(a) National Farmer's Alliance formed by Milton George
(b) Won Kansas legislature, Nebraska legislation and was the balance of
power in Minnesota and South Dakota
(2) Southern Alliances voted Democrat, opposed the tariff, focused on financial
reforms, were against land syndicates and crop futures speculation, and
favored the one-party system of the Solid South - Democrat
(a) National Farmer's Alliance and Industrial Union was
a merger of farmer's alliances in the South and Southwest
i) It included everyone "not obnoxious to the Constitution," which
excluded railroad officials, bankers, cotton buyers, real estate brokers,
shopkeepers ("anyone who bought and sold for gain")
ii) Unfortunately it also excluded Blacks farmers
(b) Won control of 8 Southern legislatures, 44 Congressional or Senate seats
(c) A Segregated Colored Farmer's Association claimed one
million members in 1888
h. An attempted merger in 1889 failed because of the differences:
(1) Southern Alliance had three times as many members
(2) Blacks were members of the Northern Alliance.
(3) South's practice of secret rituals was unacceptable to the Northern
IV. Politics of the Gilded Age
- Early Leadership
a. Ignatius Donnelly (1831-1901) - Minnesota, elected three
times to Congress, and populist candidate in l900.
b. Mary Elizabeth Lease - popular speaker urged farmers to "raise less
corn and more Hell"
c. Tom Watson (1856-1922) - Georgia Congressman, Senator
and Governor and later Populist vice-presidential candidate in 1896, presidential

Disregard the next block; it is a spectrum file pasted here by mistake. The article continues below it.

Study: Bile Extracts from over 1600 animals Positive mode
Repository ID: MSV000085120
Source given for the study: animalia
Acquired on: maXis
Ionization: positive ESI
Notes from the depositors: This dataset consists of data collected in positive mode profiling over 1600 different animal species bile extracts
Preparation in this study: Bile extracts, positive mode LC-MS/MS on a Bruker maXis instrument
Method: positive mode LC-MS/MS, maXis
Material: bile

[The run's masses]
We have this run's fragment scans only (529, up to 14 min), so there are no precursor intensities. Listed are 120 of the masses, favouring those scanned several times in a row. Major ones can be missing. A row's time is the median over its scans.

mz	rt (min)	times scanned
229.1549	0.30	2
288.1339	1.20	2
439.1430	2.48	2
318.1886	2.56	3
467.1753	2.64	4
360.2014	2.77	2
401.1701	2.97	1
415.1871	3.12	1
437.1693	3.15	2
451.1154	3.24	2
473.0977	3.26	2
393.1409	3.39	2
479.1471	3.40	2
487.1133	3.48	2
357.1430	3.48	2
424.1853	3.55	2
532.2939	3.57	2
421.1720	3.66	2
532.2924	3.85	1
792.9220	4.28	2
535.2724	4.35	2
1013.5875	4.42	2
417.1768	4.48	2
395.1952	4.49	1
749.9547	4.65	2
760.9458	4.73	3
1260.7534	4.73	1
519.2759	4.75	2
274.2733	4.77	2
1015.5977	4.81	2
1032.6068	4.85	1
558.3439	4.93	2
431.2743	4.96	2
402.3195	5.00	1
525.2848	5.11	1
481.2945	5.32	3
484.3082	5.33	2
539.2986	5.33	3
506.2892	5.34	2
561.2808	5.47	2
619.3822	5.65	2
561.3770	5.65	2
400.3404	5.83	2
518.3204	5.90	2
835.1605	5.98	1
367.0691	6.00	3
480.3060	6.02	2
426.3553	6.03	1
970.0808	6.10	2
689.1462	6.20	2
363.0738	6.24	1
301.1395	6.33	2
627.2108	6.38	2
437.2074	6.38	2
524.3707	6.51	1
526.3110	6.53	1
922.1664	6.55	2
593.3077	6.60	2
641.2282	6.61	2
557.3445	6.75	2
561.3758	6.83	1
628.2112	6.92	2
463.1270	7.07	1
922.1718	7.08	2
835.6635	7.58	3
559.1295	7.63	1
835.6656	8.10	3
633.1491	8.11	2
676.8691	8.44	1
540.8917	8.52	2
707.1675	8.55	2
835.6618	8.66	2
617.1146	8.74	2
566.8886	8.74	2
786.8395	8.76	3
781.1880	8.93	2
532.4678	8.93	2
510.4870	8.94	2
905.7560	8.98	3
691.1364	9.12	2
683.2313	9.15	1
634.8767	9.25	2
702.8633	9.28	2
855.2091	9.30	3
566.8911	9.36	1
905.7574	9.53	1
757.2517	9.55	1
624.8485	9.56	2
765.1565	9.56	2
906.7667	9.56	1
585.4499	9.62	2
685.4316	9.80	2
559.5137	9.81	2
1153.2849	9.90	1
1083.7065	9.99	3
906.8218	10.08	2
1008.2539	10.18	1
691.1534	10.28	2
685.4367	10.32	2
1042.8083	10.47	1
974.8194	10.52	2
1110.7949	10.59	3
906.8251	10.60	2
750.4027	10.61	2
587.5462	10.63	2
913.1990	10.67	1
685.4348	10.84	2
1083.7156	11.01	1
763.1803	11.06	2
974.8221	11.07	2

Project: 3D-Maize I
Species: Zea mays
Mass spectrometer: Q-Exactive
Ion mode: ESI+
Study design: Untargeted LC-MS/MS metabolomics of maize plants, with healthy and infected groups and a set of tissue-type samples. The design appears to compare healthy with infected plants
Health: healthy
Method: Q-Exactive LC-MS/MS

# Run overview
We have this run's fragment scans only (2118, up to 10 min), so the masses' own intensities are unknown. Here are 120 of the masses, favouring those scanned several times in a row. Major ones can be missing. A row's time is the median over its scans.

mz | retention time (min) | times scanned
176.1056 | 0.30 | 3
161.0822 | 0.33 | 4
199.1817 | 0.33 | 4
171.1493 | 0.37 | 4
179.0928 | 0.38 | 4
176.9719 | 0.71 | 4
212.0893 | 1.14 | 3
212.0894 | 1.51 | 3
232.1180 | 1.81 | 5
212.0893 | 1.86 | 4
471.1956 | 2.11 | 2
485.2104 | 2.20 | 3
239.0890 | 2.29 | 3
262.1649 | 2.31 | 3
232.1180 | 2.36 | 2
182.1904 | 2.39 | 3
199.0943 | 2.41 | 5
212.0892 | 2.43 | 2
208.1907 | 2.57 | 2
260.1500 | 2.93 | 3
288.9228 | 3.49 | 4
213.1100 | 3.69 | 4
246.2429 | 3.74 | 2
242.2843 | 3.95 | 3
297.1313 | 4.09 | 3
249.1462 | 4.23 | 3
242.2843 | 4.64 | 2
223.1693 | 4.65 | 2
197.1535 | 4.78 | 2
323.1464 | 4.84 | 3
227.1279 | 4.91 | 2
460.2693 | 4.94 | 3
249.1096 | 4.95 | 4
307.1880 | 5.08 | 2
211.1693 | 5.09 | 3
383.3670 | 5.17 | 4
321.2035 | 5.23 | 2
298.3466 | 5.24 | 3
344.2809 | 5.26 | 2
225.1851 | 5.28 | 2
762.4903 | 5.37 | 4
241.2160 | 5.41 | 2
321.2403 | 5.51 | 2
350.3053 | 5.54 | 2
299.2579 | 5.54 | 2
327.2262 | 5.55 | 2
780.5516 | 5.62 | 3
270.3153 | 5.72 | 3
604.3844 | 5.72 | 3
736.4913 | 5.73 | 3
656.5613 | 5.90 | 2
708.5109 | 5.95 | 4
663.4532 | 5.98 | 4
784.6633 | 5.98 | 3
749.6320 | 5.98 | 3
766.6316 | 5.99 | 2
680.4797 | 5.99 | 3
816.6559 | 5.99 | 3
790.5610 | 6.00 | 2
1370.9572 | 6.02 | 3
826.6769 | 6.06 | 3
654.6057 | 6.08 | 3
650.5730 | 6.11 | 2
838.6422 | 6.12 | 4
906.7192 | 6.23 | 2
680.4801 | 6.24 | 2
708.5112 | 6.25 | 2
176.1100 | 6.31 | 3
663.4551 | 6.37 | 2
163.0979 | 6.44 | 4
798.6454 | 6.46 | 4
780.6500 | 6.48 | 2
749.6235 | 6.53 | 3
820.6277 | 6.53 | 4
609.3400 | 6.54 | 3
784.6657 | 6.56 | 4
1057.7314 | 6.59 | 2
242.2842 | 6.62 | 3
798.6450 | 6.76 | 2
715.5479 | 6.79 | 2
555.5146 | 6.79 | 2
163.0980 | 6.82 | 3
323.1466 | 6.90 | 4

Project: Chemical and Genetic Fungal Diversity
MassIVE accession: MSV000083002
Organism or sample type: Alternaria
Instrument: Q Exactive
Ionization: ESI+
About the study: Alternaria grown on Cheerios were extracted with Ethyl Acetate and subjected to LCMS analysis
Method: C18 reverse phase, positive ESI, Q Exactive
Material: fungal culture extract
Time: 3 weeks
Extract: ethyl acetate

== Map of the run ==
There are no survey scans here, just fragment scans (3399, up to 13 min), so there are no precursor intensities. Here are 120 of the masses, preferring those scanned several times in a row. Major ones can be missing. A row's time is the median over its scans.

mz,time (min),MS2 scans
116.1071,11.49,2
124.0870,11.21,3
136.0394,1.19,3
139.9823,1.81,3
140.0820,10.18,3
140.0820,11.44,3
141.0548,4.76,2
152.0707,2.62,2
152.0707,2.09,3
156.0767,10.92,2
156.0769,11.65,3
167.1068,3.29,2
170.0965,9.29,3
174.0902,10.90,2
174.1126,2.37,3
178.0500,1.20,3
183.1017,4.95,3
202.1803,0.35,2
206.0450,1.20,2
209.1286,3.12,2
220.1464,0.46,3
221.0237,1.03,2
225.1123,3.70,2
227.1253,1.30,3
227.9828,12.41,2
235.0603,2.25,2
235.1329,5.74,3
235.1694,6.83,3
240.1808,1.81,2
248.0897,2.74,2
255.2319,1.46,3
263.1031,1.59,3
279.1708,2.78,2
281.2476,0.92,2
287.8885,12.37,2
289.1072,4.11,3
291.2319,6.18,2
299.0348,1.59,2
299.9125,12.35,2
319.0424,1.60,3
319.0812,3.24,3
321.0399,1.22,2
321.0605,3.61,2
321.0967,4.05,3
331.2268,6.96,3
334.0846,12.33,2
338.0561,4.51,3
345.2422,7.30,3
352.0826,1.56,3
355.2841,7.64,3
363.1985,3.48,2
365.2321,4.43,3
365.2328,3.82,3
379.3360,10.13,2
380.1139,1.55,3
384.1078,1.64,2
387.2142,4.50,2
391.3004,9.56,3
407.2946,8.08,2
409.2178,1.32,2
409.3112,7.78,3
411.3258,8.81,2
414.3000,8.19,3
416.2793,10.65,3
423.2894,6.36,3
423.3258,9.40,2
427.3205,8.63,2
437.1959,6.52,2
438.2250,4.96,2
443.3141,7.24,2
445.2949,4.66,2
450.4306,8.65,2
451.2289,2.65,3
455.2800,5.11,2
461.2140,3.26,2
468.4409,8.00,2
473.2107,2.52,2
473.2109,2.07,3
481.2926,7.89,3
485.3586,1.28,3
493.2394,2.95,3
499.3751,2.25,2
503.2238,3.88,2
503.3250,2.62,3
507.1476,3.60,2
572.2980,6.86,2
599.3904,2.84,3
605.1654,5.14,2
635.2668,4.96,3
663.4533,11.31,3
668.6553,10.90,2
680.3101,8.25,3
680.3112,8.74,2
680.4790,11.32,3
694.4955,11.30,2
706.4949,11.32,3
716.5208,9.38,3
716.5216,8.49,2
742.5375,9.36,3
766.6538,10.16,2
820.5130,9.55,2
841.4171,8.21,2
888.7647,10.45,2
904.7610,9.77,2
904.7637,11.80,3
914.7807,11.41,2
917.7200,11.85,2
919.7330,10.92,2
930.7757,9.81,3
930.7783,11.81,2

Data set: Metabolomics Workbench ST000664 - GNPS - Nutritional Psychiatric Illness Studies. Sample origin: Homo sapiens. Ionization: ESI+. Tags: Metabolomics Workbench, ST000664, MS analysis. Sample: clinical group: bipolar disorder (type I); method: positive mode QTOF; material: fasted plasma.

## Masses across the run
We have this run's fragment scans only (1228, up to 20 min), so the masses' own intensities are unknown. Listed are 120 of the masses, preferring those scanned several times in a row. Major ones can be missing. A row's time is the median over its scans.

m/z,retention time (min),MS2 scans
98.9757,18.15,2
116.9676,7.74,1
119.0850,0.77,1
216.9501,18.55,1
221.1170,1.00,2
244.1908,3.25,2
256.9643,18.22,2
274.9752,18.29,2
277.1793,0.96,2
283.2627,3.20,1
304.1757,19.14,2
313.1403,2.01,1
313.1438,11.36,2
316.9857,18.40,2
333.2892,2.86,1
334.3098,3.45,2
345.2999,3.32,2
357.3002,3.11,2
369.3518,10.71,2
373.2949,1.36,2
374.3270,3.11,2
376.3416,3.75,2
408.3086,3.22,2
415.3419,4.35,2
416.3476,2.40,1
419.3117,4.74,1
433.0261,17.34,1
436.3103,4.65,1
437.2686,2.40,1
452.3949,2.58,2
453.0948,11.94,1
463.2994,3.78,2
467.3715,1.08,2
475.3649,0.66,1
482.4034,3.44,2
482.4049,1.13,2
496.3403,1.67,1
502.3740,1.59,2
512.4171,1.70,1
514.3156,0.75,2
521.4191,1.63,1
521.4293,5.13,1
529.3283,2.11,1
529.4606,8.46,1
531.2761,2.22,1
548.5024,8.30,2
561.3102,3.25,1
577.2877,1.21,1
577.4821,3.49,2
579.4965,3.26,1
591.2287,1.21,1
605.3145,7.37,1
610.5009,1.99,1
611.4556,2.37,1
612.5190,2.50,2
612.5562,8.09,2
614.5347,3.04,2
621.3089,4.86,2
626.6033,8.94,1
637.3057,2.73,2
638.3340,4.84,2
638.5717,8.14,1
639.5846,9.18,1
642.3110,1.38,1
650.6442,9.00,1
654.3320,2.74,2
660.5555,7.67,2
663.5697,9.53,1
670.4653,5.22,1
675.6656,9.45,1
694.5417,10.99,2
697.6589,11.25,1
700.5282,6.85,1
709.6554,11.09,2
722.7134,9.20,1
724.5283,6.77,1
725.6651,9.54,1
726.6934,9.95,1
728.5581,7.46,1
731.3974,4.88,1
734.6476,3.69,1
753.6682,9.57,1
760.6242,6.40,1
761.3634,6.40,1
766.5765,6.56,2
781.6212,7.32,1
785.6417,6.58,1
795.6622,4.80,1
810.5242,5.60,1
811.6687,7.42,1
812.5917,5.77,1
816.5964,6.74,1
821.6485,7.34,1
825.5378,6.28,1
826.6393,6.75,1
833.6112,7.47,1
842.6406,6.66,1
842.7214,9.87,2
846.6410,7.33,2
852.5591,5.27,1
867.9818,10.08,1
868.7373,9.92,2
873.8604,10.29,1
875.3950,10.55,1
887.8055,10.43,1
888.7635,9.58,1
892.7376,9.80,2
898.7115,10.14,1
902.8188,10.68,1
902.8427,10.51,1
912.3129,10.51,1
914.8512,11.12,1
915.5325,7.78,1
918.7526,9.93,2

candidate in 1904
d. "Sockless Jerry" Simpson - Kansas Congressman
e. William A. Peffer - Kansas Senator
f. James Kyle - South Dakota
- Early attempts at National Unity - Beginning in 1890
a. Agrarian interests in the West and South + labor + Grangers + Greenbacks
met in St. Louis in Dec l889.
b. People's Party formed in Kansas June 1890
c. Southern Alliance + Farmers' Mutual Benefit Association + Colored Farmers'
Alliance met in Ocala Florida to draw up a list of grievances
(1) Labor representatives called for the creation of a new party
(2) Southern representatives resisted its formation, fearing a rise in Black
- Those who favored a national effort were frustrated by the failure
of agrarian efforts to liberalize the Democratic Party or get Republicans
to listen to their demands and were encouraged by successes at the state
level when unified, and therefore met to unite in 1892.
- Issues raised
a. Regulation and government ownership of railroads, telegraph and telephones
b. Free Unlimited Coinage of Silver -- their major issue
c. The issuance by the federal government of legal tender notes and the
abolition of national banks as banks of currency issue
d. A graduated income tax
e. A "sub-treasury plan" (Southern innovation) to permit farmers
to receive loans against their unperishable produce when prices were low
by storing the goods in government warehouses until prices went up and then
selling the goods and repaying the loans.
f. A parcel post to combat the express companies
g. An 8-hour day for wage earners
h. Immigration restrictions of undesirables
i. Popular election of US Senators
j. Electoral innovations such as initiative, referendum and the secret ballot.
k. Restricting land ownership to US citizens
l. At first calling for full civil rights for all citizens (Black members
who could not vote were no good to the party), the People's Party met resistance
to this in the South where it was feared that Blacks would gain political
- Organization of the Populist Party
a. A national meeting in Cincinnati 19 May 189l with 1400 delegates from
32 states planned independent action from the major parties
b. February 1892 - People's Party of the USA ("Populists")
was formed in St. Louis with 800 delegates
c. Their first national convention met in July 1892
(1) James Weaver was nominated for president and polled
over one million votes, carrying Colorado, Kansas. Idaho and Nevada with
22 electoral votes.
(2) In 1896, Democrats captured their chief issue (free coinage of silver),
leading them to endorse the Democrat, William Jennings Bryan